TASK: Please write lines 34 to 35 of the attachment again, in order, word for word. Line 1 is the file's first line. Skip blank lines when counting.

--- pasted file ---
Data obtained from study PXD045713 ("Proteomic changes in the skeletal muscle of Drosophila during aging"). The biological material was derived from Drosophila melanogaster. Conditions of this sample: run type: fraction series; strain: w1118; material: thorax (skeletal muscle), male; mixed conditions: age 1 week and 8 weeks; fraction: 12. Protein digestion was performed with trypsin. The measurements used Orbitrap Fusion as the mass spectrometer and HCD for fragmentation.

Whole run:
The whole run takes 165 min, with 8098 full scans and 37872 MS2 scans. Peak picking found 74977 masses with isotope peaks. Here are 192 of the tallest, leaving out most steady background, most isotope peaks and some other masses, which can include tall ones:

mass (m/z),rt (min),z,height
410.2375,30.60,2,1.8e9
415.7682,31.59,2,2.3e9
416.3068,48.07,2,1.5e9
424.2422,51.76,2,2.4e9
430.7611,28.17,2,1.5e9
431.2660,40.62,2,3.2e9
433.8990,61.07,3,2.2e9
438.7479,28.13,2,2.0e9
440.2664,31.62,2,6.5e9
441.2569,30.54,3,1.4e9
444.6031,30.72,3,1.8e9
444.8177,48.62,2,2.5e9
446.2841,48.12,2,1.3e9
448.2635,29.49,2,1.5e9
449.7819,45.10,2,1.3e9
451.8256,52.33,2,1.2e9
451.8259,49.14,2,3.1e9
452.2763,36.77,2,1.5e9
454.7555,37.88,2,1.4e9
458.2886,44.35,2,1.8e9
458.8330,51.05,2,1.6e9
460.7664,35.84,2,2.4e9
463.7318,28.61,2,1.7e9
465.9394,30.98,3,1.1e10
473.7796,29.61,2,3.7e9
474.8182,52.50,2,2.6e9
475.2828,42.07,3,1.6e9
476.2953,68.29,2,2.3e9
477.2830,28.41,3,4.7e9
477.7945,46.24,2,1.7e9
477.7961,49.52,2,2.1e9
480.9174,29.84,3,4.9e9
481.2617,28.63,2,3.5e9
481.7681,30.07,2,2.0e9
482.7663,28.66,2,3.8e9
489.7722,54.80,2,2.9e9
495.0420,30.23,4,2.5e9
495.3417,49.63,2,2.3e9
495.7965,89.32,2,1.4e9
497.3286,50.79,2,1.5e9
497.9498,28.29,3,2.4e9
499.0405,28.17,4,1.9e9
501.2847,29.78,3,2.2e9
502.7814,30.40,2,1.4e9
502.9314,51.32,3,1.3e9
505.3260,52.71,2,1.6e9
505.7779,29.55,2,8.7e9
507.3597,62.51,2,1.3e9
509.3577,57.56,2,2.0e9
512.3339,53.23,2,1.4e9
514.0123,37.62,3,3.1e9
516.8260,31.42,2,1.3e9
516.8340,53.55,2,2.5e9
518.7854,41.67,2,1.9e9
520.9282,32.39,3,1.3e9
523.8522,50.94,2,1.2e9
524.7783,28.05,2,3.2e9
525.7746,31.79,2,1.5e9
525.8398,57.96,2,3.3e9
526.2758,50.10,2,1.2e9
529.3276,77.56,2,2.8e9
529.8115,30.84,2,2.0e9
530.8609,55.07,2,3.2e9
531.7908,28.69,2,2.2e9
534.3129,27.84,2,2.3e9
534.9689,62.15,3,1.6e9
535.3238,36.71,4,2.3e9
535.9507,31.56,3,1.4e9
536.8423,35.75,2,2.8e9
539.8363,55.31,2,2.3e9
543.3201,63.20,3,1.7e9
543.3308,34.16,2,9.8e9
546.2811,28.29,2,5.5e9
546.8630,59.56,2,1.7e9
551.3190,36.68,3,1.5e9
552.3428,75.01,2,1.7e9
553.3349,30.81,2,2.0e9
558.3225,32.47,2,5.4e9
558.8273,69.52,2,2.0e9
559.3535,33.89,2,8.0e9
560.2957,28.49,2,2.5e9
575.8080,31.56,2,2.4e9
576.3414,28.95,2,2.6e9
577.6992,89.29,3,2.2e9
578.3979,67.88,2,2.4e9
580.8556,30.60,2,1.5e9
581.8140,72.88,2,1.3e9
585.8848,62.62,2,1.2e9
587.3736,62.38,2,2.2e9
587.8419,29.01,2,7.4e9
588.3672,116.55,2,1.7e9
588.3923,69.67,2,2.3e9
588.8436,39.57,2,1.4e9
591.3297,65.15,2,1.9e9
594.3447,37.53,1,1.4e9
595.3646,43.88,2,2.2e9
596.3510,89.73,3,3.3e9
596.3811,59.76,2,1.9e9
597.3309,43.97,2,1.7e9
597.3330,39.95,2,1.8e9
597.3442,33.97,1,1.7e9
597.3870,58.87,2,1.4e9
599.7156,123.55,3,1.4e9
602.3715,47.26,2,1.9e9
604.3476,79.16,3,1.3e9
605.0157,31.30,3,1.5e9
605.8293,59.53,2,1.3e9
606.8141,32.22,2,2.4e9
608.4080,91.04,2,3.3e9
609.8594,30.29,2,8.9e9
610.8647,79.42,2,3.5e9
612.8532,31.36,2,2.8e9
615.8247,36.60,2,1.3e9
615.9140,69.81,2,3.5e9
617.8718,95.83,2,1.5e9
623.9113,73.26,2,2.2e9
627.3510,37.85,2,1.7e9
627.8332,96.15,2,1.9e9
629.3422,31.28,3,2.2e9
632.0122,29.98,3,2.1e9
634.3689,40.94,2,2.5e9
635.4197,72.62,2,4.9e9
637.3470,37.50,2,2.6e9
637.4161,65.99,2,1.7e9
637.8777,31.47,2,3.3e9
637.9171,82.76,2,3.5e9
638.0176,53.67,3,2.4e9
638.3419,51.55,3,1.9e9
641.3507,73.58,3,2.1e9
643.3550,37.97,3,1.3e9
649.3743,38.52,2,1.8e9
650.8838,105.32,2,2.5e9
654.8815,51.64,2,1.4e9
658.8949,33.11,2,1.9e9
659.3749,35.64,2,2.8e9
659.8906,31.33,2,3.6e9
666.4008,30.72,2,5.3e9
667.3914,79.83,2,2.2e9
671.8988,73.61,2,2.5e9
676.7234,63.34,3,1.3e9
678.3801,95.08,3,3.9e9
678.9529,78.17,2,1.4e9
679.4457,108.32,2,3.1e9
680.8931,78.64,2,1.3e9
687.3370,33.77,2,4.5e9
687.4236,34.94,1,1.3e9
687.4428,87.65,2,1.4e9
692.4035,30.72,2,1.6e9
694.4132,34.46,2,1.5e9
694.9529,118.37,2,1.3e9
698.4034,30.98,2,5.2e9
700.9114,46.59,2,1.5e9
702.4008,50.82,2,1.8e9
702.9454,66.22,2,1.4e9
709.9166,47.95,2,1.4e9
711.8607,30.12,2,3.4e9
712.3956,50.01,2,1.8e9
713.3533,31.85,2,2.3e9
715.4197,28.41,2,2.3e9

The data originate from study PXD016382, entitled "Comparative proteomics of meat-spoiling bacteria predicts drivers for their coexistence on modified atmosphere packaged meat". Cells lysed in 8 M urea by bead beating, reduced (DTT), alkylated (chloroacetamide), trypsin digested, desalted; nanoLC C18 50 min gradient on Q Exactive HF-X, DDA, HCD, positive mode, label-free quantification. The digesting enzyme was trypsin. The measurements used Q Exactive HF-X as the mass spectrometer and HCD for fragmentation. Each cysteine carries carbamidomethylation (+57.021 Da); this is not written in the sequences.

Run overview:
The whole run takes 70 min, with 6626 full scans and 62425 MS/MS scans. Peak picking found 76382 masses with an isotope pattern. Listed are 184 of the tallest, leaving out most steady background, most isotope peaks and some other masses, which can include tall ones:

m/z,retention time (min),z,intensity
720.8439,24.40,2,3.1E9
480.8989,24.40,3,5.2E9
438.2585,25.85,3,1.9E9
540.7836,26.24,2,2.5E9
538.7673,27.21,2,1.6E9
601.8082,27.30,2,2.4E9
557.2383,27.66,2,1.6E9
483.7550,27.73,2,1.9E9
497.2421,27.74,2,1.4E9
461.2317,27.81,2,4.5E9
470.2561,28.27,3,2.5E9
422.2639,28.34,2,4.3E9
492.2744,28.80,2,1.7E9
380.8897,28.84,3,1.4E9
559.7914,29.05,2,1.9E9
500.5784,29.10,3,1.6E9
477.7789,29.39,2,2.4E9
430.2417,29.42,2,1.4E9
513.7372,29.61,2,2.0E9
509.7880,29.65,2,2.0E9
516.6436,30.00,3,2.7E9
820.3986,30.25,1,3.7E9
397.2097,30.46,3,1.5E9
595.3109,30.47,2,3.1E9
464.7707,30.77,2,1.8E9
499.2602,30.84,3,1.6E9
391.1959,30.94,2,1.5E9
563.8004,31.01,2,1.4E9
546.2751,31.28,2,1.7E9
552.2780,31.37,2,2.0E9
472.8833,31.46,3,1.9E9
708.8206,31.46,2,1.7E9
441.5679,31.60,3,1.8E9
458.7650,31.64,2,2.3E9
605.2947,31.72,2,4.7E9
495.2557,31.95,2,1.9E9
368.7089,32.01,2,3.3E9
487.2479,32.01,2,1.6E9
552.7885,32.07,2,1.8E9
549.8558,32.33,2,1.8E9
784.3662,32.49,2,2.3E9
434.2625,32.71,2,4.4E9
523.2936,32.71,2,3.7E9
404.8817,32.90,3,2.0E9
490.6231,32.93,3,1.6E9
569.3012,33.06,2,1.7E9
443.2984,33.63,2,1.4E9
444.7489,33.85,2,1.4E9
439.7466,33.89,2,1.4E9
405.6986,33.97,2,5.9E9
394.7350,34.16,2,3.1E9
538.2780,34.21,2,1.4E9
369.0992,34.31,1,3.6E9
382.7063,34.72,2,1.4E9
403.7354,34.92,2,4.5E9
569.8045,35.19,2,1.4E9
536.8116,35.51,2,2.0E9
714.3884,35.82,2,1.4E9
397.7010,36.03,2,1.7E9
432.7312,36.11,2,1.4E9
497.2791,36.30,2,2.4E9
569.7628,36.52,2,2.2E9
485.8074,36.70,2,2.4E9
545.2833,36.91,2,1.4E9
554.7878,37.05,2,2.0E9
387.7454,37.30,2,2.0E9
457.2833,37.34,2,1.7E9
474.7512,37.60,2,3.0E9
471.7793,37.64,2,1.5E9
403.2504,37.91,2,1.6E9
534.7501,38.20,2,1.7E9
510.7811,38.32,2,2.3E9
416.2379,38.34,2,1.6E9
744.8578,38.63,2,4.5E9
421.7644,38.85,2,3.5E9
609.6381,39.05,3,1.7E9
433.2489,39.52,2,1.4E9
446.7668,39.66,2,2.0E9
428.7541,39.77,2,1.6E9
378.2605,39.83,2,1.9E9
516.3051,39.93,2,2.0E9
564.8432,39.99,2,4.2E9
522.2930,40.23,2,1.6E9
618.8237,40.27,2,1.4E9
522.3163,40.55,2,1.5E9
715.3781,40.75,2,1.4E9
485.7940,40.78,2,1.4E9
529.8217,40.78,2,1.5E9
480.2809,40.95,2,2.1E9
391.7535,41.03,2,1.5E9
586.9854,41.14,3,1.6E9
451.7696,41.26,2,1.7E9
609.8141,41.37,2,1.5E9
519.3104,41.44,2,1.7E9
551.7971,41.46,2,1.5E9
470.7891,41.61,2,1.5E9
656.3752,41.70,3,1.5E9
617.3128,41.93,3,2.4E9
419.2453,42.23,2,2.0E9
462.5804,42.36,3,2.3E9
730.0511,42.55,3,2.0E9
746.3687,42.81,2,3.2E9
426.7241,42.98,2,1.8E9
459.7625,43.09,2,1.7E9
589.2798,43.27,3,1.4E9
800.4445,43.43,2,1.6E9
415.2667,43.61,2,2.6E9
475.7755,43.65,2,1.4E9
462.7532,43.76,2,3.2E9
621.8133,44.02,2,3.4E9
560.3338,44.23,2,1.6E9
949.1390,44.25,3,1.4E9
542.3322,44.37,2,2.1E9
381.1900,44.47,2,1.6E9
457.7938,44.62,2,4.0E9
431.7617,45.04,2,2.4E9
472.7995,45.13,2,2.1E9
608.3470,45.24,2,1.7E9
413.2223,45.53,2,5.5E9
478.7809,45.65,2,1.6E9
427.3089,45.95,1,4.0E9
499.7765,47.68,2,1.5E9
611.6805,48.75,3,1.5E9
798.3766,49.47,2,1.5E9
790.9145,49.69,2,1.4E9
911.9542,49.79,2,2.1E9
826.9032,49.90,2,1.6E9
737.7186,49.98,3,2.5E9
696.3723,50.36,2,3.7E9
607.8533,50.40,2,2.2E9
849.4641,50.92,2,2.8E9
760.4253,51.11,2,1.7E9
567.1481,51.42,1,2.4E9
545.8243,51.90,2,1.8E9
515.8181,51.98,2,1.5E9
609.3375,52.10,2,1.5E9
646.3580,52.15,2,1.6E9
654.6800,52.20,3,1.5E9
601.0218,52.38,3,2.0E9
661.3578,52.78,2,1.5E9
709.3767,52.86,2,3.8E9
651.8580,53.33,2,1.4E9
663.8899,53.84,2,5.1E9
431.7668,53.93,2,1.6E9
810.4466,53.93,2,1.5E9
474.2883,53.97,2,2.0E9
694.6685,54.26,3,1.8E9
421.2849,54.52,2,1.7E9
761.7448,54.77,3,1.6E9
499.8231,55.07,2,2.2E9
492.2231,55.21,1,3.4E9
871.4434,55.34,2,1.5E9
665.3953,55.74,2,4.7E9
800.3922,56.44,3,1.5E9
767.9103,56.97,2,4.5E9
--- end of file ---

477.7945,46.24,2,1.7e9
477.7961,49.52,2,2.1e9